How to read files from dir and generate html output

2 Comments

When creating videos, I take snapshots of keynote, upload to website, and then manually handcraft the html to include in the show notes. It’s slow, tedious, and not a lot of fun.

So today I created a ruby script to do this for me.

imageconverter.rb

date = ARGV[0] # 2013/06
alt = ARGV[1] # iteration mechanics
basedir = "/Users/jrasmusson/Desktop"
files = Dir.glob(basedir + "/*.png")
files.each do |k|   puts "<img src=\"http://xxx/" + date + "/" + File.basename(k) + "?w=500\" alt=\"" + alt + "\" /><hr>"
end

> ruby imageconverter.rb 2013/06 “iteration mechanics” | pbcopy

<img src="http://xxx/2013/06/im-analysis.png?w=500" alt="iteration mechanics" /><hr>
<img src="http://xxx/2013/06/im-check-the-work.png?w=500" alt="iteration mechanics" /><hr>
<img src="http://xxx/2013/06/im-do-the-work.png?w=500" alt="iteration mechanics" /><hr>
...

To see the output on screen, run without the pbcopy mac command at the end which copies to clip board.

The only thing I haven’t been able to do is make this ruby script globally available from any directory (like a bash script).

If anyone has any ideas on how to do that I would be very grateful.

A simple ruby script for reading the contents of a file and generating some output

1 Comment

Here’s a handy ruby script that will read the contents of a file

regions.txt
AB Aberdeen
AL St. Albans
B Birmingham
BA Bath

and generating some output (in this case sql) based on the content:

sqlgen.rb

#!/usr/bin/env ruby
class SqlGenerator
 
  def GenerateInsert

    file = File.open("regions.txt")
    contents = ""

    file.each {|line|

        tokens = line.split(" ")
        code = tokens[0]
        description = tokens[1]

        # handle descriptions with space
        if tokens.count > 2
            description = tokens[1] + " " + tokens[2]
        end

        insertStatement =  "INSERT INTO [Province]( [CountryId], [Code], [Description] ) VALUES (3, '#{code}', '#{description}');\n"
        contents << insertStatement
        my_file = File.new("inserts.sql", "w")
        my_file.puts contents
    }

  end
  
end


if __FILE__ == $0
  sql = SqlGenerator.new
  sql.GenerateInsert
end

Run from the command line as:

> ruby sqlgen.rb

How to create a UNIX bash script on a mac

7 Comments

The ability to create and make your own custom bash scripts is on of the biggest advantages to working off a unix based operating system (like the mac).

You can take just about any mundane, or complicated task, and easily automated it by learning how to create your own bash scripts.

In this post I am going to show you how to create a bash script called:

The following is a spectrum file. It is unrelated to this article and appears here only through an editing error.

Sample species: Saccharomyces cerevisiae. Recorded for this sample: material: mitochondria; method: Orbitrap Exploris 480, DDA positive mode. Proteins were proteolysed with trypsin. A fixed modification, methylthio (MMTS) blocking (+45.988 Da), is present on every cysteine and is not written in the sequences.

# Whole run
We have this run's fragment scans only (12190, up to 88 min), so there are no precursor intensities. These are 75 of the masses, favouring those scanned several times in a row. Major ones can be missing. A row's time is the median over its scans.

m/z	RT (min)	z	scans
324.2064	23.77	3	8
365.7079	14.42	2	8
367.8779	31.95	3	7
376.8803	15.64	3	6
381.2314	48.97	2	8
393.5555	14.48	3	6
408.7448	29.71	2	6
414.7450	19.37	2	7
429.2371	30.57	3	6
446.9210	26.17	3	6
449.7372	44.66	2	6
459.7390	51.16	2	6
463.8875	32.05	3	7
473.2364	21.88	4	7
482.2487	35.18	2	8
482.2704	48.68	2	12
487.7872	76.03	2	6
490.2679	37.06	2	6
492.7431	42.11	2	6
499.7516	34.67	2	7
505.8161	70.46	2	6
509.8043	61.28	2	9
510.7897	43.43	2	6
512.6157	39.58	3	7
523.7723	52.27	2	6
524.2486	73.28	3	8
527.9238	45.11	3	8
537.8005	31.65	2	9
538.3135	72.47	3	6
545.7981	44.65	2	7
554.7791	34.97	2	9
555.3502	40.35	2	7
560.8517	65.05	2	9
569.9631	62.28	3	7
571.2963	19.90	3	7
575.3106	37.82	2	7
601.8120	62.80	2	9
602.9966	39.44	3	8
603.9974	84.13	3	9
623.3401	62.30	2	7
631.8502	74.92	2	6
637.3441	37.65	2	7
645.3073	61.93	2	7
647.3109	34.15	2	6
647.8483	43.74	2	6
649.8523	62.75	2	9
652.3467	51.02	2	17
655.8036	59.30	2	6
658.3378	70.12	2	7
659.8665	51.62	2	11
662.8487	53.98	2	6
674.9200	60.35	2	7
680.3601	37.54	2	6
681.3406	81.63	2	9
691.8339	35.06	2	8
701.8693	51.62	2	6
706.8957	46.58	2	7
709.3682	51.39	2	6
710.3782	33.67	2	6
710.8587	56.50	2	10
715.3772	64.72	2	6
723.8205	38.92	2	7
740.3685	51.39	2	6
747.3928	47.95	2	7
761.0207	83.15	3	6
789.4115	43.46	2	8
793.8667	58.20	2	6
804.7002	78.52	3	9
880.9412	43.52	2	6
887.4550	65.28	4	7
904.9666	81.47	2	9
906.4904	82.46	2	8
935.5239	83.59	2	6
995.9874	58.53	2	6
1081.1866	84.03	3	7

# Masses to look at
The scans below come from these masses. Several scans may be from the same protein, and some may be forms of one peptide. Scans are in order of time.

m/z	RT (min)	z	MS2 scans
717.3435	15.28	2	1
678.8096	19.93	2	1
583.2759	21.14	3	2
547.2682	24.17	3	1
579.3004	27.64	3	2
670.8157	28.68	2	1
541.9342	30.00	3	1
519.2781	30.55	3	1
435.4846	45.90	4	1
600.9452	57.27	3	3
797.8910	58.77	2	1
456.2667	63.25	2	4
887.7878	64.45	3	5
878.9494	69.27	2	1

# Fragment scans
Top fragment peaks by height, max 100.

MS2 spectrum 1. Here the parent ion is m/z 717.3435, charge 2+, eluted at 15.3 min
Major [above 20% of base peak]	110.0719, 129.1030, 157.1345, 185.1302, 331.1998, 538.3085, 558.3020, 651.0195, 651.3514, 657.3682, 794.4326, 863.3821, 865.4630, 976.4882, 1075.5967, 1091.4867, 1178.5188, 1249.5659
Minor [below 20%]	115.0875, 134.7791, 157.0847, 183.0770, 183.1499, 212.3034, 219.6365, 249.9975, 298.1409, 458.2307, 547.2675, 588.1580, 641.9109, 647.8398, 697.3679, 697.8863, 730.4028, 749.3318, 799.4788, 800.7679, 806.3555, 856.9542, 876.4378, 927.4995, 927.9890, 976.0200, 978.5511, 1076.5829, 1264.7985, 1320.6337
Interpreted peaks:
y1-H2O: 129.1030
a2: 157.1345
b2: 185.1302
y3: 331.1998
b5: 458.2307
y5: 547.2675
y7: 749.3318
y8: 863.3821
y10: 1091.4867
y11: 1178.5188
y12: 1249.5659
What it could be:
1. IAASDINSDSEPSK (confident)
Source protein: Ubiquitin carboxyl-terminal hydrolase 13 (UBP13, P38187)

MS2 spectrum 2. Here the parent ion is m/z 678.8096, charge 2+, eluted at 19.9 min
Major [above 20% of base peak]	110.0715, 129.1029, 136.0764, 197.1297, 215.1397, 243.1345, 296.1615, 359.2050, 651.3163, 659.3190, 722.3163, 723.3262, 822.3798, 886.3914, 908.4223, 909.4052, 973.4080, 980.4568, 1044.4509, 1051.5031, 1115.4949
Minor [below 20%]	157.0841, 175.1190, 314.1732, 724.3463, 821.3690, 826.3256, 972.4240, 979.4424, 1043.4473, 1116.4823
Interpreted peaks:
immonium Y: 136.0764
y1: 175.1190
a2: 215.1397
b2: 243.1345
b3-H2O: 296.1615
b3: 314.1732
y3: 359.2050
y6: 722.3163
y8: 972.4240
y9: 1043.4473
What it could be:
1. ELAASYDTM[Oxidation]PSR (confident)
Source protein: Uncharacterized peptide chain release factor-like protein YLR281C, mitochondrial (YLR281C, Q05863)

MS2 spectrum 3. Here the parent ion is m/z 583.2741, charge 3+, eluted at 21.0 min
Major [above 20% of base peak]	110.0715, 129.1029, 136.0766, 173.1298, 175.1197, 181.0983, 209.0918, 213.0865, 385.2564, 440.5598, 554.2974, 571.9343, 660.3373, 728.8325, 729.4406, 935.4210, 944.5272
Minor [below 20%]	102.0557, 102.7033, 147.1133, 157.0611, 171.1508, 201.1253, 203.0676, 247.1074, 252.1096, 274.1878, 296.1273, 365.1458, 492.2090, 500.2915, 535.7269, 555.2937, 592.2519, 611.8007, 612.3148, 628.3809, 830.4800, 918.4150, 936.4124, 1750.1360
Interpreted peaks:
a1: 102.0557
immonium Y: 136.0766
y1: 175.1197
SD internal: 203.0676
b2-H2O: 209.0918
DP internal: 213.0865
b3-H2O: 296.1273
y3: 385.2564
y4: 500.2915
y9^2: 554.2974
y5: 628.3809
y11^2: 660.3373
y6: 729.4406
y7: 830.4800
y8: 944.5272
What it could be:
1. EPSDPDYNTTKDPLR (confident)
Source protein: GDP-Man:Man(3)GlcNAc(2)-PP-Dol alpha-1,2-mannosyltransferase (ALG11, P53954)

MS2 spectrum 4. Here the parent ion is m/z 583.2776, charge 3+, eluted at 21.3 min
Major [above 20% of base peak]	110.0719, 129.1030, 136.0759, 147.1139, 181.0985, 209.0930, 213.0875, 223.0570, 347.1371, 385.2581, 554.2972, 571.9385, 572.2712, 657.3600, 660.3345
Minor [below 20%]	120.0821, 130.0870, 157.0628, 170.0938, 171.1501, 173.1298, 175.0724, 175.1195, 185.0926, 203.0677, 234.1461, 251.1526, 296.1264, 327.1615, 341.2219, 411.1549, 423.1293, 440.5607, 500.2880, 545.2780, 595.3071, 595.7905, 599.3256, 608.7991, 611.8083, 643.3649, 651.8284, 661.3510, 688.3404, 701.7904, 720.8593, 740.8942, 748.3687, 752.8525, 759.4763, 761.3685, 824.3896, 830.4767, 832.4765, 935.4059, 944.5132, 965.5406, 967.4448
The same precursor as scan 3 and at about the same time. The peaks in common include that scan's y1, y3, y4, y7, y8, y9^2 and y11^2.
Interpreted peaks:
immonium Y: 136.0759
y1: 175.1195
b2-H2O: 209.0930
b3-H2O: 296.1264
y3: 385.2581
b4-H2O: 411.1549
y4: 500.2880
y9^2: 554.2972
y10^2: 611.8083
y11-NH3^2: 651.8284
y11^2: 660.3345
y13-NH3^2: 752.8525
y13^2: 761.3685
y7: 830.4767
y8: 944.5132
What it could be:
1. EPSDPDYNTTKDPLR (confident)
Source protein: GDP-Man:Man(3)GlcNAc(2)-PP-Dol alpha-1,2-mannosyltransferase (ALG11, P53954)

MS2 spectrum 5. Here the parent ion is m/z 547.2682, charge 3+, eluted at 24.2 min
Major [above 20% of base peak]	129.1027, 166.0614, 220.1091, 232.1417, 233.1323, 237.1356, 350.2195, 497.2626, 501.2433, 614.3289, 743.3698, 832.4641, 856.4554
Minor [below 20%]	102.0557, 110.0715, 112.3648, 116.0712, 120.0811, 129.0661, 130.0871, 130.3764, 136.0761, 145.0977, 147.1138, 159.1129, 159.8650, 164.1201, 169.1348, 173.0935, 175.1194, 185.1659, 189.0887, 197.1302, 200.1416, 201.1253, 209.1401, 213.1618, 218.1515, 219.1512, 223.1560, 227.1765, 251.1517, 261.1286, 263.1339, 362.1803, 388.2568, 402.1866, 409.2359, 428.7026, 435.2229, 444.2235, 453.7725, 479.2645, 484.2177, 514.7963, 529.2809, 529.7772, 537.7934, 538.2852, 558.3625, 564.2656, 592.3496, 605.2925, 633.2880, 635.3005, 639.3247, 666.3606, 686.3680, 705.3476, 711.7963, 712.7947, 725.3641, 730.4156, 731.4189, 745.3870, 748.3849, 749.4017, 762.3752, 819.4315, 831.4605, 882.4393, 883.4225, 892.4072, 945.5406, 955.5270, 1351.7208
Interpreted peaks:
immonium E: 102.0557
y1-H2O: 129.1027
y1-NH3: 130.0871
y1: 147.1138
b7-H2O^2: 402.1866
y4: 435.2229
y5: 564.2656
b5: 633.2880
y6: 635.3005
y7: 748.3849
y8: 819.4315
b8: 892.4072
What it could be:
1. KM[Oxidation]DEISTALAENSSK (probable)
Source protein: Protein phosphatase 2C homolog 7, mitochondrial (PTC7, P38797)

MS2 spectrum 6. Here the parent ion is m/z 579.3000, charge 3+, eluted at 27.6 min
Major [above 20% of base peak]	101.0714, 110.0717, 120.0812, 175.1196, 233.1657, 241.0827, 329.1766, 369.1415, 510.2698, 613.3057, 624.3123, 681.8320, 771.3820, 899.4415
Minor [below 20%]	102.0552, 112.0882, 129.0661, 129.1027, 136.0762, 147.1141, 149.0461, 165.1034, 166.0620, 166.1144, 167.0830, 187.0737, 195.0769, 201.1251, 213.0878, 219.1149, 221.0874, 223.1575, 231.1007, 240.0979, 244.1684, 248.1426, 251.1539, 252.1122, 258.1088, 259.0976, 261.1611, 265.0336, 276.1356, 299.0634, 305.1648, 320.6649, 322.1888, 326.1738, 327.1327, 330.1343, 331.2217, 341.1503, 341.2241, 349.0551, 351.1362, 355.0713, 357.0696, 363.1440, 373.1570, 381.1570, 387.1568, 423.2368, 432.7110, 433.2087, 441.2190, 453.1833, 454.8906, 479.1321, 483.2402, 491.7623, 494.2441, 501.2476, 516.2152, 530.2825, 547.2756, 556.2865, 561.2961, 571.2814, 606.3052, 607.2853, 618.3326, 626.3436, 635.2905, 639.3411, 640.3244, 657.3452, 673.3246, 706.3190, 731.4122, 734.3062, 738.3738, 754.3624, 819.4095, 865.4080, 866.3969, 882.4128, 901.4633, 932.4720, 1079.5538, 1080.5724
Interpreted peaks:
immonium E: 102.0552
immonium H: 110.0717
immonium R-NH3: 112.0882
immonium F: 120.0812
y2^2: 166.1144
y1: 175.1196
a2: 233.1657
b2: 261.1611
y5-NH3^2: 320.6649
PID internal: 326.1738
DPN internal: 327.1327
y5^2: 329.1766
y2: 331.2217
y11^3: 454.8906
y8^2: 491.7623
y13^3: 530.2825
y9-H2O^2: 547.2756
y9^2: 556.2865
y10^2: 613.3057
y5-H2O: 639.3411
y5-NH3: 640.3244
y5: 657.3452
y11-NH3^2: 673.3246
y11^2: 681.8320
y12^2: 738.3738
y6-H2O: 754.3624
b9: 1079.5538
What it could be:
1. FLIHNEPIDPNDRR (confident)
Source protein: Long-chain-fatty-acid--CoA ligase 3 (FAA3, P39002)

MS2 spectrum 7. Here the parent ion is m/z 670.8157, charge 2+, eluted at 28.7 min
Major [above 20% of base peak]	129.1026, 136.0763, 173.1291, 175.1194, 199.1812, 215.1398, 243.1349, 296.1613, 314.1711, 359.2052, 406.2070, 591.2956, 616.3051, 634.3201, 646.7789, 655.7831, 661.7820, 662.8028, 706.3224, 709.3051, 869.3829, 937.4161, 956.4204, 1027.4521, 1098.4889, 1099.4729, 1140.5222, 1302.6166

findtext.sh

(which recursively search all files for text containing xxx (very handy)) and call it from anywhere on your computer.

Setup your environment

Go to your home directory:

$ cd ~

and make a directory called scripts (this is where you will store your scripts):

$ mkdir scripts

Then if you don’t have one already, create a .bash_profile file (in your root directory) and add the following line:

export PATH=$PATH:~/scripts

This puts the directory you just created into the unix $PATH variable which lets you call your scripts from anywhere on your machine.

To register this new path you may need to go:

$ source .bash_profile

You can then check your new path by typing:

$ echo $PATH
/opt/local/bin:...:/usr/local/bin:/usr/X11/bin:/Users/jr/scripts

If all is well you should see your new directory in the output.

OK. We are now ready to create your script.

Create your script

To create your script go back to that scripts directory your just created and using your favorite text editor create a file called ‘findtext.sh’

#!/bin/bash
echo "Searching for text:" $1
find . -type f -exec grep -il $1 {} \;

And give yourself permission to execute it using the following command:

$ chmod 711 findtext.sh

That’s it! At this point you are basically done.

You should now be able to run this script from anywhere on your box.

To test it out, navigate to some directory containing a lot of files and text and search for something.

Here is the output I get when I search my rails app for ‘README’

$ findtext.sh README
Searching for text: README
./testApp/doc/README_FOR_APP
./testApp/generate/doc/README_FOR_APP
./testApp/generate/README

Add your aliases

You can also add aliases to your .bash_profile to help make your life easier.

alias dev='cd /Users/jr/Documents/dev/rails'

Now I can type ‘dev’ and instant be taken to my development directory.

For more information on bash and scripting click here.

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